A pain-free, skin patch that responds to blood sugar levels and helps manage type 2 diabetes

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The new ‘smart’ skin patch could be a game-changer for patients with type-2 diabetes

Concept illustration of microneedle device for type 2 diabetes treatment. Chen lab, NIBIB.
Concept illustration of microneedle device for type 2 diabetes treatment. Chen lab, NIBIB.

Type-2 diabetes is a progressively worsening condition in which the body’s ability to make or use insulin slowly deteriorates. Insulin is produced by the pancreas and is the key molecule that’s required to shift glucose from the bloodstream into the cells of tissues that need it for energy. When left untreated, type 2 diabetes affects multiple organs and can result in irreversible damage to the eyes, feet, nerves, kidneys and heart.

To maintain their health, millions of diabetic patients around the world need to persistently monitor their blood glucose levels and take routine insulin shots through the day. This involves frequent finger-prick tests and insulin injections.

Diabetic patients have to carefully calculate and administer their insulin shots. In type 1 diabetes, there is no production of insulin at all. In type 2 diabetes, the injection doses depend on the individual’s activities, as well as their body’s basal, though lessened production of insulin.

Managing type 2 diabetes with insulin therapy is not done correctly in half of all the cases. Over the past year, scientists from research and healthcare sectors of diabetes treatment have been exploring minimally invasive alternative approaches to monitor and regulate blood glucose.

The current NIH study

Researchers from NIH’s National Institute of Bio-Imaging and Bioengineering (NIBIB) have recently devised a microneedle skin patch that could offer a painless and hassle-free alternative for managing type 2 diabetes.

The microneedles are infused with an innovative mix of mineralized compounds that respond to changes in blood chemistry caused by glucose. High levels of glucose trigger a chemical reaction in the patch, releasing a compound called exendin-4. Exendin-4 mimics the action of a naturally occurring hormone in our intestine and augments pancreatic production of insulin.

When tested on mice, the skin patch was effective in automatically regulating blood glucose levels for up to a week. The results were published online in Nature Communications.

“This experimental approach could be a way to take advantage of the fact that persons with type 2 diabetes can still produce some insulin,” said Richard Leapman, NIBIB Scientific Director. “A weekly microneedle patch application would also be less complicated and painful than routines that require frequent blood testing.”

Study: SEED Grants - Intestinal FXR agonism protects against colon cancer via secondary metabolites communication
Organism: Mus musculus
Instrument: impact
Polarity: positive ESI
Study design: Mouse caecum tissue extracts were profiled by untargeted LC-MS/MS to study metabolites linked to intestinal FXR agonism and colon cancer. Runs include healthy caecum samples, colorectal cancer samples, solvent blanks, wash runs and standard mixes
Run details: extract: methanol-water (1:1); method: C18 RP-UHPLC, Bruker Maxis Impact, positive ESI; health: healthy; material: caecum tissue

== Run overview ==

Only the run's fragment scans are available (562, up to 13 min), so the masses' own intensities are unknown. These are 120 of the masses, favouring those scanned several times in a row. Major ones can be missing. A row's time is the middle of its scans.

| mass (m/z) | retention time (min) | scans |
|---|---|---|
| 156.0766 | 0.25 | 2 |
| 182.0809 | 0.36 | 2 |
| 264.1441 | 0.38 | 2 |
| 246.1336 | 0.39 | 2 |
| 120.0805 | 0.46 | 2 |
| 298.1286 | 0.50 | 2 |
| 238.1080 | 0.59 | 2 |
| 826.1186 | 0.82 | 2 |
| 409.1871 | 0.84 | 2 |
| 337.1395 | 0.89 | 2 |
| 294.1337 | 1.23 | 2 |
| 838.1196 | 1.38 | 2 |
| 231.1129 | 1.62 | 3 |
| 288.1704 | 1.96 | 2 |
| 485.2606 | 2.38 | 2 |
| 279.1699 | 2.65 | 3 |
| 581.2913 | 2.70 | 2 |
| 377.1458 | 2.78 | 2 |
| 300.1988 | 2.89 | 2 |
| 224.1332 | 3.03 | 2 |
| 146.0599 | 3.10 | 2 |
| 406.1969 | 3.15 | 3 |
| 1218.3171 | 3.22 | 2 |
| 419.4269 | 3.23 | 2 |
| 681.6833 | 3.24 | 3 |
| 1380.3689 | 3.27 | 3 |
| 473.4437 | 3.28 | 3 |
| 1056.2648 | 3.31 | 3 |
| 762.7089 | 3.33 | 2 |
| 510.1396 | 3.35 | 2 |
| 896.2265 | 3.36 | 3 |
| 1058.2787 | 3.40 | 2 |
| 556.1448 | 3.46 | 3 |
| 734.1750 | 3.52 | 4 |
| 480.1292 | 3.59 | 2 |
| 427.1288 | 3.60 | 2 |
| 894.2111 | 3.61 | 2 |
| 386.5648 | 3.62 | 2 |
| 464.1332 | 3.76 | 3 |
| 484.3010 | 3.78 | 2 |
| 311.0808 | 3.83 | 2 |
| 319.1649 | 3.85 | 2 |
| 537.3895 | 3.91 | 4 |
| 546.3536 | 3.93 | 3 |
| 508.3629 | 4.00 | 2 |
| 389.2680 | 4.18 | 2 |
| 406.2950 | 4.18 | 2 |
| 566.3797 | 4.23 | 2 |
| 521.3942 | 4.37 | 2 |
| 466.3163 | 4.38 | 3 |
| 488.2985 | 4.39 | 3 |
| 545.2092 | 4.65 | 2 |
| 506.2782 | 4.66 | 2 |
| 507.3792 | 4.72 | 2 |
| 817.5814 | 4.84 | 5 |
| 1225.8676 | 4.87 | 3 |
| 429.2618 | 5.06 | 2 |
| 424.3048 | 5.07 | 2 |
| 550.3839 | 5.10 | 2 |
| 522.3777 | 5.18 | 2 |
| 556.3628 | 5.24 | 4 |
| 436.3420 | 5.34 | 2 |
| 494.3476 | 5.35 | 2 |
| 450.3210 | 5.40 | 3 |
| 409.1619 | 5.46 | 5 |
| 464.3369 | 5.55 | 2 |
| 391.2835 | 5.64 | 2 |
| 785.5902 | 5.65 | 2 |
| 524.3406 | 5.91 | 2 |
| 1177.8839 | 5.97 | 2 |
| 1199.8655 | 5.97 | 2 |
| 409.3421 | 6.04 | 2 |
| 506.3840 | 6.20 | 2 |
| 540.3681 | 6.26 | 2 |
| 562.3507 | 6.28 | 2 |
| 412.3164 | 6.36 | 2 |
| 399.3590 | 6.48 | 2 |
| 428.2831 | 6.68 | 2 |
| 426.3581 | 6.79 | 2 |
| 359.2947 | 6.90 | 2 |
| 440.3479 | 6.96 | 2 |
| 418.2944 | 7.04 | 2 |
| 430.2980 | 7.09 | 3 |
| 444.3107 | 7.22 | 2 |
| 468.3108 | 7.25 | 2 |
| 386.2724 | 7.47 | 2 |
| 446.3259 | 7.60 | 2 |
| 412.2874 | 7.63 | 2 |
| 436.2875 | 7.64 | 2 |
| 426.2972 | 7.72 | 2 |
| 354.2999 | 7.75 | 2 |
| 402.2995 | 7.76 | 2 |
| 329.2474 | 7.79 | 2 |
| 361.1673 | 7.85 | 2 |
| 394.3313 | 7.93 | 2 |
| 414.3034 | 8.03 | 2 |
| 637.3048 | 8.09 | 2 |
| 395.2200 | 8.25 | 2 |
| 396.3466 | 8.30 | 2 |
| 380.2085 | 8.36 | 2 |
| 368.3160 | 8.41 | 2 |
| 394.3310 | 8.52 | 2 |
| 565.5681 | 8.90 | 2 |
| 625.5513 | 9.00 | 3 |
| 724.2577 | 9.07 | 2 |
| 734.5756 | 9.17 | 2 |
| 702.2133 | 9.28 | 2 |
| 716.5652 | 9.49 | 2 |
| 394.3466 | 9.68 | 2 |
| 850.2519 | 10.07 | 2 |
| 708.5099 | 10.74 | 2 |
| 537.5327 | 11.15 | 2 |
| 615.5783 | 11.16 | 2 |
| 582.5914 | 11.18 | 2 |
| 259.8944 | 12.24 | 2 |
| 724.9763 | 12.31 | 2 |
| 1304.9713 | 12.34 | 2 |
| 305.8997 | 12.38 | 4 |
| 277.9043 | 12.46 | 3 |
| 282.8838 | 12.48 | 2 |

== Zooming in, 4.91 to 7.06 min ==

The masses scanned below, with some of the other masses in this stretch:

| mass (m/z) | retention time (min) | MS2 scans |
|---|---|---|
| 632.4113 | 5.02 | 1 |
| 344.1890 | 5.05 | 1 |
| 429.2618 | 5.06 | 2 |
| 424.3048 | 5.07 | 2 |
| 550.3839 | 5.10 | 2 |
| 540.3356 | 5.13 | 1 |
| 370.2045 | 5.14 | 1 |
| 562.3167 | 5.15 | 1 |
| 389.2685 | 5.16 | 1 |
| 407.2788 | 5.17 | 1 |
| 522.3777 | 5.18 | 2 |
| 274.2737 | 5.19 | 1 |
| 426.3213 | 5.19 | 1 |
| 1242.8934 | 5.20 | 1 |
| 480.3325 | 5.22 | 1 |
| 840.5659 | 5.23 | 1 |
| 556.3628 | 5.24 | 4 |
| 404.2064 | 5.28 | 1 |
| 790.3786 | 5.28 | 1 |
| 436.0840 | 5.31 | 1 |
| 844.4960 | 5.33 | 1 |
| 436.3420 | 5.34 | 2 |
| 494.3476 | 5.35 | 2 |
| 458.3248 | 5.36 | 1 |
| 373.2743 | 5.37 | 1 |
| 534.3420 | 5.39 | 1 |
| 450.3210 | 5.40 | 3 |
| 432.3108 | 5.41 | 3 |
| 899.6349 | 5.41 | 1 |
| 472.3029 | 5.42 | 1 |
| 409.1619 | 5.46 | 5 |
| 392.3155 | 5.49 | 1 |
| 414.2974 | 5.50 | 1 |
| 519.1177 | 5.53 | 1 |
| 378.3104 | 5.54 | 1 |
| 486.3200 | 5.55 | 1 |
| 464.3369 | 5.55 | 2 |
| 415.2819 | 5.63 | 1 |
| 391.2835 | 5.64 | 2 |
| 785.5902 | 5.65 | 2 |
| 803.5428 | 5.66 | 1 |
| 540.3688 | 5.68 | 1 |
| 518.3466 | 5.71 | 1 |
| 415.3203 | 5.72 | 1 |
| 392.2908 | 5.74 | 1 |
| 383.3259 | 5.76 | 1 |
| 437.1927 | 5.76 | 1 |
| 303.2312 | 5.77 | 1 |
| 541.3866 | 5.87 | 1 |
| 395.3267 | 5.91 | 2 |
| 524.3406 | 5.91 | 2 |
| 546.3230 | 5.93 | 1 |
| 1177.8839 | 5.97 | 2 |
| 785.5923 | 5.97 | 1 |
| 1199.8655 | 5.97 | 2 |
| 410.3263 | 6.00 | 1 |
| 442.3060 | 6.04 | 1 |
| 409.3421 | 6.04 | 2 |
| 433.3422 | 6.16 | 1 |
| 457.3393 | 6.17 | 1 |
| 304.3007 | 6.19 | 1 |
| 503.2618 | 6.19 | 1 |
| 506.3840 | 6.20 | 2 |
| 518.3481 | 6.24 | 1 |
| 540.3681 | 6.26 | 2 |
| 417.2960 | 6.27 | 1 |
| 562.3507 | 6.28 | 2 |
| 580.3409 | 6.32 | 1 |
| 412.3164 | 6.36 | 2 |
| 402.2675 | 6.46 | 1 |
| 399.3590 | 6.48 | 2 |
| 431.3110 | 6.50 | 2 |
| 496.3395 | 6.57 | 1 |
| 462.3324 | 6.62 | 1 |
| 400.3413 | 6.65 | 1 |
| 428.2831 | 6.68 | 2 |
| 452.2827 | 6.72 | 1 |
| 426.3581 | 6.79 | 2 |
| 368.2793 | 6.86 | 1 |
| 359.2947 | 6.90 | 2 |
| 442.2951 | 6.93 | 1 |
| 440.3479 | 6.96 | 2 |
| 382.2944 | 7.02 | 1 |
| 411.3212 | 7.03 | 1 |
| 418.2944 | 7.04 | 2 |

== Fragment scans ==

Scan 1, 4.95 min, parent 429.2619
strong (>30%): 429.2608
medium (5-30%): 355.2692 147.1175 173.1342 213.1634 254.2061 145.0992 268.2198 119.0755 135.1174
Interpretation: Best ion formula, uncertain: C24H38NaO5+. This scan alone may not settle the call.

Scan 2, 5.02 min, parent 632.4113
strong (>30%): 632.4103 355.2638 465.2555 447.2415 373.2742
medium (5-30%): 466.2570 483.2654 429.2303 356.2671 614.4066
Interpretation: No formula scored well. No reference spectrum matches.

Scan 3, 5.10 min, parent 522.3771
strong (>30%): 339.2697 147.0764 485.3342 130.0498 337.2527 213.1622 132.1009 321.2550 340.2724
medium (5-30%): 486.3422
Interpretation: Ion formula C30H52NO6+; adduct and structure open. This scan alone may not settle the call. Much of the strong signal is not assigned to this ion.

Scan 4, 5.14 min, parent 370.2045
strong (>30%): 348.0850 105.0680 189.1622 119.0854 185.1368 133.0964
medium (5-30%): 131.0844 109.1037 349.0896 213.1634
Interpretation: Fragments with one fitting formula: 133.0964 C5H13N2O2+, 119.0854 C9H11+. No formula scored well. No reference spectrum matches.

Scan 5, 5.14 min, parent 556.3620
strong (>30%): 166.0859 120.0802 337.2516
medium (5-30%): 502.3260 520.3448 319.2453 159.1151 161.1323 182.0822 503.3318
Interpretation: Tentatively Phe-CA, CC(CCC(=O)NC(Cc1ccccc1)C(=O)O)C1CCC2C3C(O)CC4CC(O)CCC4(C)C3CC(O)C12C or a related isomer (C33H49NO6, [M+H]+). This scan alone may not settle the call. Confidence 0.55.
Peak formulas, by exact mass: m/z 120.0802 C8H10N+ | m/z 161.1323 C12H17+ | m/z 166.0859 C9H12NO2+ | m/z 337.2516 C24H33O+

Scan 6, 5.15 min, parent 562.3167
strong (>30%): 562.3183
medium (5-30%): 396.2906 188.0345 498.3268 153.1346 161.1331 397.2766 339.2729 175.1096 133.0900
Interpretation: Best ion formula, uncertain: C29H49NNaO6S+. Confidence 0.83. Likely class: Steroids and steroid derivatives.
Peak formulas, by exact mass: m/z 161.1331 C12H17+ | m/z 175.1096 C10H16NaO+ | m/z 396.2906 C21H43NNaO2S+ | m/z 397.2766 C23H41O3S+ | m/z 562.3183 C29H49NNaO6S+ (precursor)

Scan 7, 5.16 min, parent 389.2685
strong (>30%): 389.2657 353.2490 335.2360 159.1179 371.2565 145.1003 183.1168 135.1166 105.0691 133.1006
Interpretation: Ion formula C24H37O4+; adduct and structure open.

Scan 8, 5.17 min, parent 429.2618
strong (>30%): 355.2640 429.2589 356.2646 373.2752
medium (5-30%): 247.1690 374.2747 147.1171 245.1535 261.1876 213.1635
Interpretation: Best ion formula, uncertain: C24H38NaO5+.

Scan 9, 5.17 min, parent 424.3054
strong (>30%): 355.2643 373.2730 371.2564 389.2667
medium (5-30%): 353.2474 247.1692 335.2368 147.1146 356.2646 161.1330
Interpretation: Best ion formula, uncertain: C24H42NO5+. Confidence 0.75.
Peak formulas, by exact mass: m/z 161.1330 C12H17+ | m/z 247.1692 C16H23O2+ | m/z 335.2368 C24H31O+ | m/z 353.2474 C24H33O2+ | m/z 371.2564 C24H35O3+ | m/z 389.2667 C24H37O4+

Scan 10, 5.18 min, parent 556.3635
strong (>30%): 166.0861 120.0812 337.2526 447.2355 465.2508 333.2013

The research was led by Xiaoyuan Chen, Senior Investigator in the Laboratory of Molecular Imaging and Nanomedicine, NIBIB.

“Diabetes is a very serious disease and affects a lot of people,” said Chen. “Everybody is looking for a long-acting formula.”

Artists concept of drug interaction to treat type 2 diabetes
Illustration to represent glucose-responsive exendin-4 delivery with a micro-needle patch. At left, relatively lower glucose levels (turquoise) in blood induce a mild chemical reaction with the compounds in the patch, which is not sufficient to release exendin-4. At right, when blood glucose concentration rises, acidity in blood triggers rapid release of exendin-4 (pink) for blood glucose regulation. Chen lab, NIBIB.

Chen’s team infused the skin patch with two drugs, exendin-4 and glucose oxidase, and matched them with a phosphate mineral buffer to stabilize them until they are needed. Elevated levels of glucose in the blood react with glucose oxidase and its mineral buffer, causing a slight acidity which triggers the release of exendin-4 from its mineral phosphate. Once exendin-4 stimulates pancreatic secretion of insulin, blood glucose drops again and curtails exendin-4 release.

“That’s why we call it responsive, or smart, release,” said Chen. “Most current approaches involve constant release. Our approach creates a wave of fast release when needed and then slows or even stops the release when the glucose level is stable.”

The patch is made of alginate, a pliable and biocompatible substance extracted from brown algae. The alginate needles can poke the skin, but are soft enough to be painless. The patch needs to be tested on larger animals before it can be developed further for people, and may also need to be altered for human skin requirements.

“We would need to scale up the size of the patch and optimize the length, shape, and morphology of the needles,” Chen said. “Also, the patch needs to be compatible with daily life, for instance allowing for showering or sweating.”

The skin patch involves minimal patient interaction and is not currently linked to any software or digital monitoring devices. It could soon be a welcome addition to the treatment strategies that are currently available for managing diabetes.

Source: NIBIB